Port access surgery (HeartportTM) consists of replacing the full median sternotomy by a series of port incisions in the chest, through which coronary artery revascularization is performed. However, the most invasive aspect, ECC, is retained in this surgery.
Femoral cannulation and aortic cross-clamping must be performed to place patient on ECC. This approach also requires lung deflation to provide working volume and to access remote territories of the heart. Unlike traditional CABG, the heart cannot be "verticalized" with respect to the chest cavity in order to access the posterior territory.
2o Performing the surgery remotely through small ports is difficult, often leading to unwanted tissue dissection that requires the conversion to traditional CABG
through full sternotomy in order to complete the surgical procedure.
It would be advantageous to have a surgical apparatus and medical approach which maintains, as much as possible, the normal anatomical position and orientation of the heart during the surgical intervention. This invention replaces the unnatural verticalization required to access the posterior territory with the full sternotomy approach.
3o In minimally invasive direct coronary artery bypass graft surgery (MIDCAB), ECC is avoided and coronary artery revascularization is performed directly on the beating heart with the help of a mechanical stabilizer, through a mini-sternotomy or mini-thoracotomy incision. This surgical approach allows access to only one or two of the anterior arteries of the heart, most commonly the left anterior descending artery (LAD).
Demographically only 5-15% of the population is afflicted with single vessel disease;
the majority of cardiac patients (70%) suffer from triple vessel disease, whereby at least one artery on each of the anterior, inferior and posterior territories of the heart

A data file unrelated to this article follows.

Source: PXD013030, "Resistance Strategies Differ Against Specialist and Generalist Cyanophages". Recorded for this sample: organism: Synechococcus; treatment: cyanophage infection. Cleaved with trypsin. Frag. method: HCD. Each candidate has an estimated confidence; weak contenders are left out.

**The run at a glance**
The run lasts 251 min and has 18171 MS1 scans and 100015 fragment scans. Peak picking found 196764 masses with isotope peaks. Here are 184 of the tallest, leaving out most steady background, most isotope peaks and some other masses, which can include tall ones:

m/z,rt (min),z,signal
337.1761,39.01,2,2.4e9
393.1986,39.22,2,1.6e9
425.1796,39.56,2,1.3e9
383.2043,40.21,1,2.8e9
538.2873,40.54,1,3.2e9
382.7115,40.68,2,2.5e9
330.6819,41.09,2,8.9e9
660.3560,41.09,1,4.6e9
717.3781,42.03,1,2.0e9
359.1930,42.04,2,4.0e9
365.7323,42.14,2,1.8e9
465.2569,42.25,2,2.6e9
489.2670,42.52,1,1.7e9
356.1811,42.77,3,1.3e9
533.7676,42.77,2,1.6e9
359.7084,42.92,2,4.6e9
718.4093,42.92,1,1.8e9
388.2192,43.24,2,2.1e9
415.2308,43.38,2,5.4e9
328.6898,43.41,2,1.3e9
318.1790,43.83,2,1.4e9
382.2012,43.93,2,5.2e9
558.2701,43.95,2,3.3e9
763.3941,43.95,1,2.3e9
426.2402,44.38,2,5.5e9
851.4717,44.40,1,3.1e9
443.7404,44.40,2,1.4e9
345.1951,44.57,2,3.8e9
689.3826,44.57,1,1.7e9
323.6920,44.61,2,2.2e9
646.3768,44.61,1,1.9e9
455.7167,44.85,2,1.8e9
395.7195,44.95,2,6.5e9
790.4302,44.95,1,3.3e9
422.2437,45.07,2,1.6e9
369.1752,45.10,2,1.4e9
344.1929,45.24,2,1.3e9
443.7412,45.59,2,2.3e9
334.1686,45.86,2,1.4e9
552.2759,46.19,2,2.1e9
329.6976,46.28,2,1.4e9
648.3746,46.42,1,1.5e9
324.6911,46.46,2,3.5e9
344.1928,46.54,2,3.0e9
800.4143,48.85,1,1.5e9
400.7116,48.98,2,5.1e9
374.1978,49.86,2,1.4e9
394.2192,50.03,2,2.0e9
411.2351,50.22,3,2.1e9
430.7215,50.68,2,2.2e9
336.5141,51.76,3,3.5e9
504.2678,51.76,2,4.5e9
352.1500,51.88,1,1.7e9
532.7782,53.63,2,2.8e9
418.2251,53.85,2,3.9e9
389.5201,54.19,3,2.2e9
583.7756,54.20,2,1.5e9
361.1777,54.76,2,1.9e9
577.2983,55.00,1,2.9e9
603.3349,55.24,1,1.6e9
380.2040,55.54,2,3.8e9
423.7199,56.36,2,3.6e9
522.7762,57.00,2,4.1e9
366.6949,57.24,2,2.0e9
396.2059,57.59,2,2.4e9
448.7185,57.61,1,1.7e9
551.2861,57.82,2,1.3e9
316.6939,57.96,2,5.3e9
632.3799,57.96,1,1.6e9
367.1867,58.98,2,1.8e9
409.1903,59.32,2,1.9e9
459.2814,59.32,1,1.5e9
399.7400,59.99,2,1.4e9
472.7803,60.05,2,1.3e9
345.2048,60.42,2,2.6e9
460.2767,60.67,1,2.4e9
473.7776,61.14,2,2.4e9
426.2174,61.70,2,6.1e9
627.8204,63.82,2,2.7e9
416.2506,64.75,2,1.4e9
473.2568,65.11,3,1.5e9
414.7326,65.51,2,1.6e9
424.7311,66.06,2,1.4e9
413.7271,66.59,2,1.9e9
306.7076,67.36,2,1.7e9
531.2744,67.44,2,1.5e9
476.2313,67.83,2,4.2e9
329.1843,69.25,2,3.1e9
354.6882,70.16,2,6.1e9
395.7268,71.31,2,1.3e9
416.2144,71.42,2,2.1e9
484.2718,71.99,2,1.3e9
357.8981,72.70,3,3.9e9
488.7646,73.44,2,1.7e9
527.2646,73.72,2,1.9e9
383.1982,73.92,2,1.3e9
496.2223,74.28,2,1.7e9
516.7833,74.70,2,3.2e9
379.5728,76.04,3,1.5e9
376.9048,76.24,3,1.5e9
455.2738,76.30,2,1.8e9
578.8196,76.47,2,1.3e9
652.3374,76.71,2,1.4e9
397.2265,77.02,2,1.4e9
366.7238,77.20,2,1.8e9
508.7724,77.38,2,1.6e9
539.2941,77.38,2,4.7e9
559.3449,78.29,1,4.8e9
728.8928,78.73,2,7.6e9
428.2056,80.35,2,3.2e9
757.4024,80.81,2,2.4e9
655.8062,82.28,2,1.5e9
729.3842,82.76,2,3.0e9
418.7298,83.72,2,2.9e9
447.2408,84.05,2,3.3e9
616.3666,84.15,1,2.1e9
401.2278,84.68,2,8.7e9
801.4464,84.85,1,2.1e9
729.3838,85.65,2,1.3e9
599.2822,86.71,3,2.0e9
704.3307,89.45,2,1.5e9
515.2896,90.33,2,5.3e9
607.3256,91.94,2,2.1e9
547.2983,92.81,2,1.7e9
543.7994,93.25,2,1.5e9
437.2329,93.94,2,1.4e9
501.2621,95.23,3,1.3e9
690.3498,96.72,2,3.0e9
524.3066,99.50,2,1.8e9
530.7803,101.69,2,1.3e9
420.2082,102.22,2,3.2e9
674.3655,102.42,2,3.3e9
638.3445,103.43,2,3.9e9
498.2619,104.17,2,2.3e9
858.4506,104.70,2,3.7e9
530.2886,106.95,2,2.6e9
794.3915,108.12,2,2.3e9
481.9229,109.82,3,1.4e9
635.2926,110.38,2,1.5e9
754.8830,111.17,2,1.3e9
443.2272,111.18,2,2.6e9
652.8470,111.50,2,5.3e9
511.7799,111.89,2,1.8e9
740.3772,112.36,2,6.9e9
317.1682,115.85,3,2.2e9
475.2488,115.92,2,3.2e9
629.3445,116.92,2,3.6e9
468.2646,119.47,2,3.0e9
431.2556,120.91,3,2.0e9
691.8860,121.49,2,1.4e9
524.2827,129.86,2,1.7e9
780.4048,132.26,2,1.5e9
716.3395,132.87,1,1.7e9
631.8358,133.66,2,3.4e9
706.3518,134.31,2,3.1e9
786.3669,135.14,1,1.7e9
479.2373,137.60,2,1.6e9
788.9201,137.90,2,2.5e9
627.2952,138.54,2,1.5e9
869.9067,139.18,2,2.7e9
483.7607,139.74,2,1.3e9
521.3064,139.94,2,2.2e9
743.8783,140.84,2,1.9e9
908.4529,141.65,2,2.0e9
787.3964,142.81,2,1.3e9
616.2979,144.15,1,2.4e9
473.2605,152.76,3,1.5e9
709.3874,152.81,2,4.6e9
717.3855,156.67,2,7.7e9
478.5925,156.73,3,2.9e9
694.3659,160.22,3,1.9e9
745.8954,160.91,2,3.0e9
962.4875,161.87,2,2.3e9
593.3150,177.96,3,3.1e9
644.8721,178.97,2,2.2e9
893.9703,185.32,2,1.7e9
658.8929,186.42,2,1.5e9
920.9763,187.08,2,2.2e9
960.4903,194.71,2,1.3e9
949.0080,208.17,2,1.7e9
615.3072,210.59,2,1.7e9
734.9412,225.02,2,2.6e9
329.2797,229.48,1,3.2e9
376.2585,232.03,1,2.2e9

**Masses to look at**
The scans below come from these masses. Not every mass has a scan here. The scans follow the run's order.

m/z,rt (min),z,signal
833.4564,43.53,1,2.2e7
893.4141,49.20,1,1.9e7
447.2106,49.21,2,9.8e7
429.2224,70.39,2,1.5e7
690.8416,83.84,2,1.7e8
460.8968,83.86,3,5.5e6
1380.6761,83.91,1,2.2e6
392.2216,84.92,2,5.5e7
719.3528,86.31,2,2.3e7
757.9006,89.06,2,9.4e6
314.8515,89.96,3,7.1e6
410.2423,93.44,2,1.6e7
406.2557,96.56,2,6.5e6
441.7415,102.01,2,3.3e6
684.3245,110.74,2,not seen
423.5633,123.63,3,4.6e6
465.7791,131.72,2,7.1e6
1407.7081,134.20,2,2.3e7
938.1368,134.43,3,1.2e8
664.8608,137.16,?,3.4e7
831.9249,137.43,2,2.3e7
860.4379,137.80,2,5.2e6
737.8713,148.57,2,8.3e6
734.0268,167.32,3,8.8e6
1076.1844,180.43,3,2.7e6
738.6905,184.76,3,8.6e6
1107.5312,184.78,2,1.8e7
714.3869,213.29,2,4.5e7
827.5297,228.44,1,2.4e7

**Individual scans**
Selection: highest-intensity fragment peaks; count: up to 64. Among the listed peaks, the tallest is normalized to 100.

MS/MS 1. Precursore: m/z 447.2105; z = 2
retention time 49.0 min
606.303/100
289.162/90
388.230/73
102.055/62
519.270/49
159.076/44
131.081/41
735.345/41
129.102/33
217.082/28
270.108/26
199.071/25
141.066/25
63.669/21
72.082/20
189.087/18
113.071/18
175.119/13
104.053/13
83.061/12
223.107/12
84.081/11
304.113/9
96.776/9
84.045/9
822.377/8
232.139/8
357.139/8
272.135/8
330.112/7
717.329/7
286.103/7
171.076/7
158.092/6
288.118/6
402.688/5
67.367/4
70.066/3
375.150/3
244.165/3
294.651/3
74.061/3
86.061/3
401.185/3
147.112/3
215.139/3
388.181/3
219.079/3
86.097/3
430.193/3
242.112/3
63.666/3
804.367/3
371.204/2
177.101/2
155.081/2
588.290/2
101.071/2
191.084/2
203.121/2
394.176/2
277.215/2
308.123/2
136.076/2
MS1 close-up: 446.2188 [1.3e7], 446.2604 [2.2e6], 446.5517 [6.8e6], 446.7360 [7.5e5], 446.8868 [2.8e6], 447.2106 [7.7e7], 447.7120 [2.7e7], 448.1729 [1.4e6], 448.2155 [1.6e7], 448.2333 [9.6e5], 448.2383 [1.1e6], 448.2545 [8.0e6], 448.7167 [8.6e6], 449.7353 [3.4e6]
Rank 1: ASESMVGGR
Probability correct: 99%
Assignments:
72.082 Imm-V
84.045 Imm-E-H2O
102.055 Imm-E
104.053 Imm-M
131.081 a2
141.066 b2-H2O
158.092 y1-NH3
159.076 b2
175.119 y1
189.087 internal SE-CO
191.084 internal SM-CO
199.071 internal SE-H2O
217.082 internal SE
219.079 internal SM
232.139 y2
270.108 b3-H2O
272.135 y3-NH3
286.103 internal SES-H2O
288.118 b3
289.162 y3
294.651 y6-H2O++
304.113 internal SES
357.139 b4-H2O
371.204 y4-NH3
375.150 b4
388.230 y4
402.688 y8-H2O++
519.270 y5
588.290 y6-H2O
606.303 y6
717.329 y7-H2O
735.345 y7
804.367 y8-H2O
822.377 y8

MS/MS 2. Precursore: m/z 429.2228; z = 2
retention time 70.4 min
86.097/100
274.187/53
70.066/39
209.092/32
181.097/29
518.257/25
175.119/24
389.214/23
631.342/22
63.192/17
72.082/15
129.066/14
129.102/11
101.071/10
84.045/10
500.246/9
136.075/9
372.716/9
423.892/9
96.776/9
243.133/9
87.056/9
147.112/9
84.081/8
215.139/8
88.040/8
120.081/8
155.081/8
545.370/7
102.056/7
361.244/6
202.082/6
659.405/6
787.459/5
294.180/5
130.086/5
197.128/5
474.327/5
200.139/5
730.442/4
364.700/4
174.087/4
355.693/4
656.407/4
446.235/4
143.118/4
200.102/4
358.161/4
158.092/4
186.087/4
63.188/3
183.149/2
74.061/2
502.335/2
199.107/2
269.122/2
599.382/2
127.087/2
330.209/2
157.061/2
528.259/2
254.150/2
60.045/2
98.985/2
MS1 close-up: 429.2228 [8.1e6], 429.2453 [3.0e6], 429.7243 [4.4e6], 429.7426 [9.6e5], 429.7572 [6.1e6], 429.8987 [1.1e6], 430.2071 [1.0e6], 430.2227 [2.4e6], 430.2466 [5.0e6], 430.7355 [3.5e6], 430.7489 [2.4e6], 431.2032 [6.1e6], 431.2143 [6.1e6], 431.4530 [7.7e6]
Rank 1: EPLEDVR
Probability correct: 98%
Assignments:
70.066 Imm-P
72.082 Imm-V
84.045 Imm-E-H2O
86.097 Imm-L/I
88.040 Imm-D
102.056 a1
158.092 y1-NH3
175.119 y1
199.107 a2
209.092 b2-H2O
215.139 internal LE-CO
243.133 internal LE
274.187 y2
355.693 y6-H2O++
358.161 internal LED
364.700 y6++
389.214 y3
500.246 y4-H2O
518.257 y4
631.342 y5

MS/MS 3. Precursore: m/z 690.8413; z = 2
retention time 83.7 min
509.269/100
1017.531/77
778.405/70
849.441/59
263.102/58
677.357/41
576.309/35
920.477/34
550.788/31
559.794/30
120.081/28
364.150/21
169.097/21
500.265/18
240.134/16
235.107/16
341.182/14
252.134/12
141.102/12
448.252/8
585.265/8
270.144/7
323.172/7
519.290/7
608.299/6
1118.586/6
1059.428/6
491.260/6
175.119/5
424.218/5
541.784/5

3 requires a bypass graft. As a result, this approach is also referred to as "limited access bypass surgery".
The beating heart approach employed with mechanical stabilization has also been developed to enable grafting of the difficult to access posterior arteries, such that complete revascularization can be achieved on the beating heart. One such surgical device that immobilizes a portion of the beating heart around the target artery, and helps "verticalize" the beating heart is described in Canadian Patent Application 2,216,893 filed by Cartier and Paolitto, entitled "Sternum Retractor for Performing Bypass Surgery on a Beating Heart". A median sternotomy is required in order for the apex of the "verticalized" beating heart to clear the ribcage while exposing the posterior territory. Although less invasive than ECC, the sternotomy incision with its associated complications is retained in this approach.
Percutaneous transluminal angioplasty (PCTA) or Coronary Stenting are intraluminal surgical procedures which achieve coronary artery revascularization through the enlarging of restricted vessels by balloon angioplasty (PTCA) and in some cases also supplemented by the scaffolding effect of the tubular mesh stent. Sternotomy incisions and ECC are avoided since the entire procedure takes place through the patient's artery. However, the high incidence off restenosis (repeat restriction of the artery), and its inapplicability to triple vessel disease does not make this procedure suitable to the majority of cardiac patients that require complete revascularization.
Other emerging technologies, such as Transmyocardial Revascularization (TMR) or Percutaneous Myocardial Revascularization (PMR) are reserved for non-reconstructible disease.
For the great majority of patients, those with triple vessel disease, the aim of any coronary revascularization cardiac surgery is to achieve complete revascularization.
That is, the revascularization of all diseased arteries in the least invasive manner. The aim is to overcome the limitations in current approaches, which at the expense of a less invasive intervention compromise the thoroughness or completeness of the surgical procedure. This limits the likelihood of re-intervention in approaches where the benefits are short-lived (restenosis associated with PTCA and Stenting) or the disease progresses in areas of the heart that were inaccessible at the first intervention (limitations associated with surgical apparatus and technique).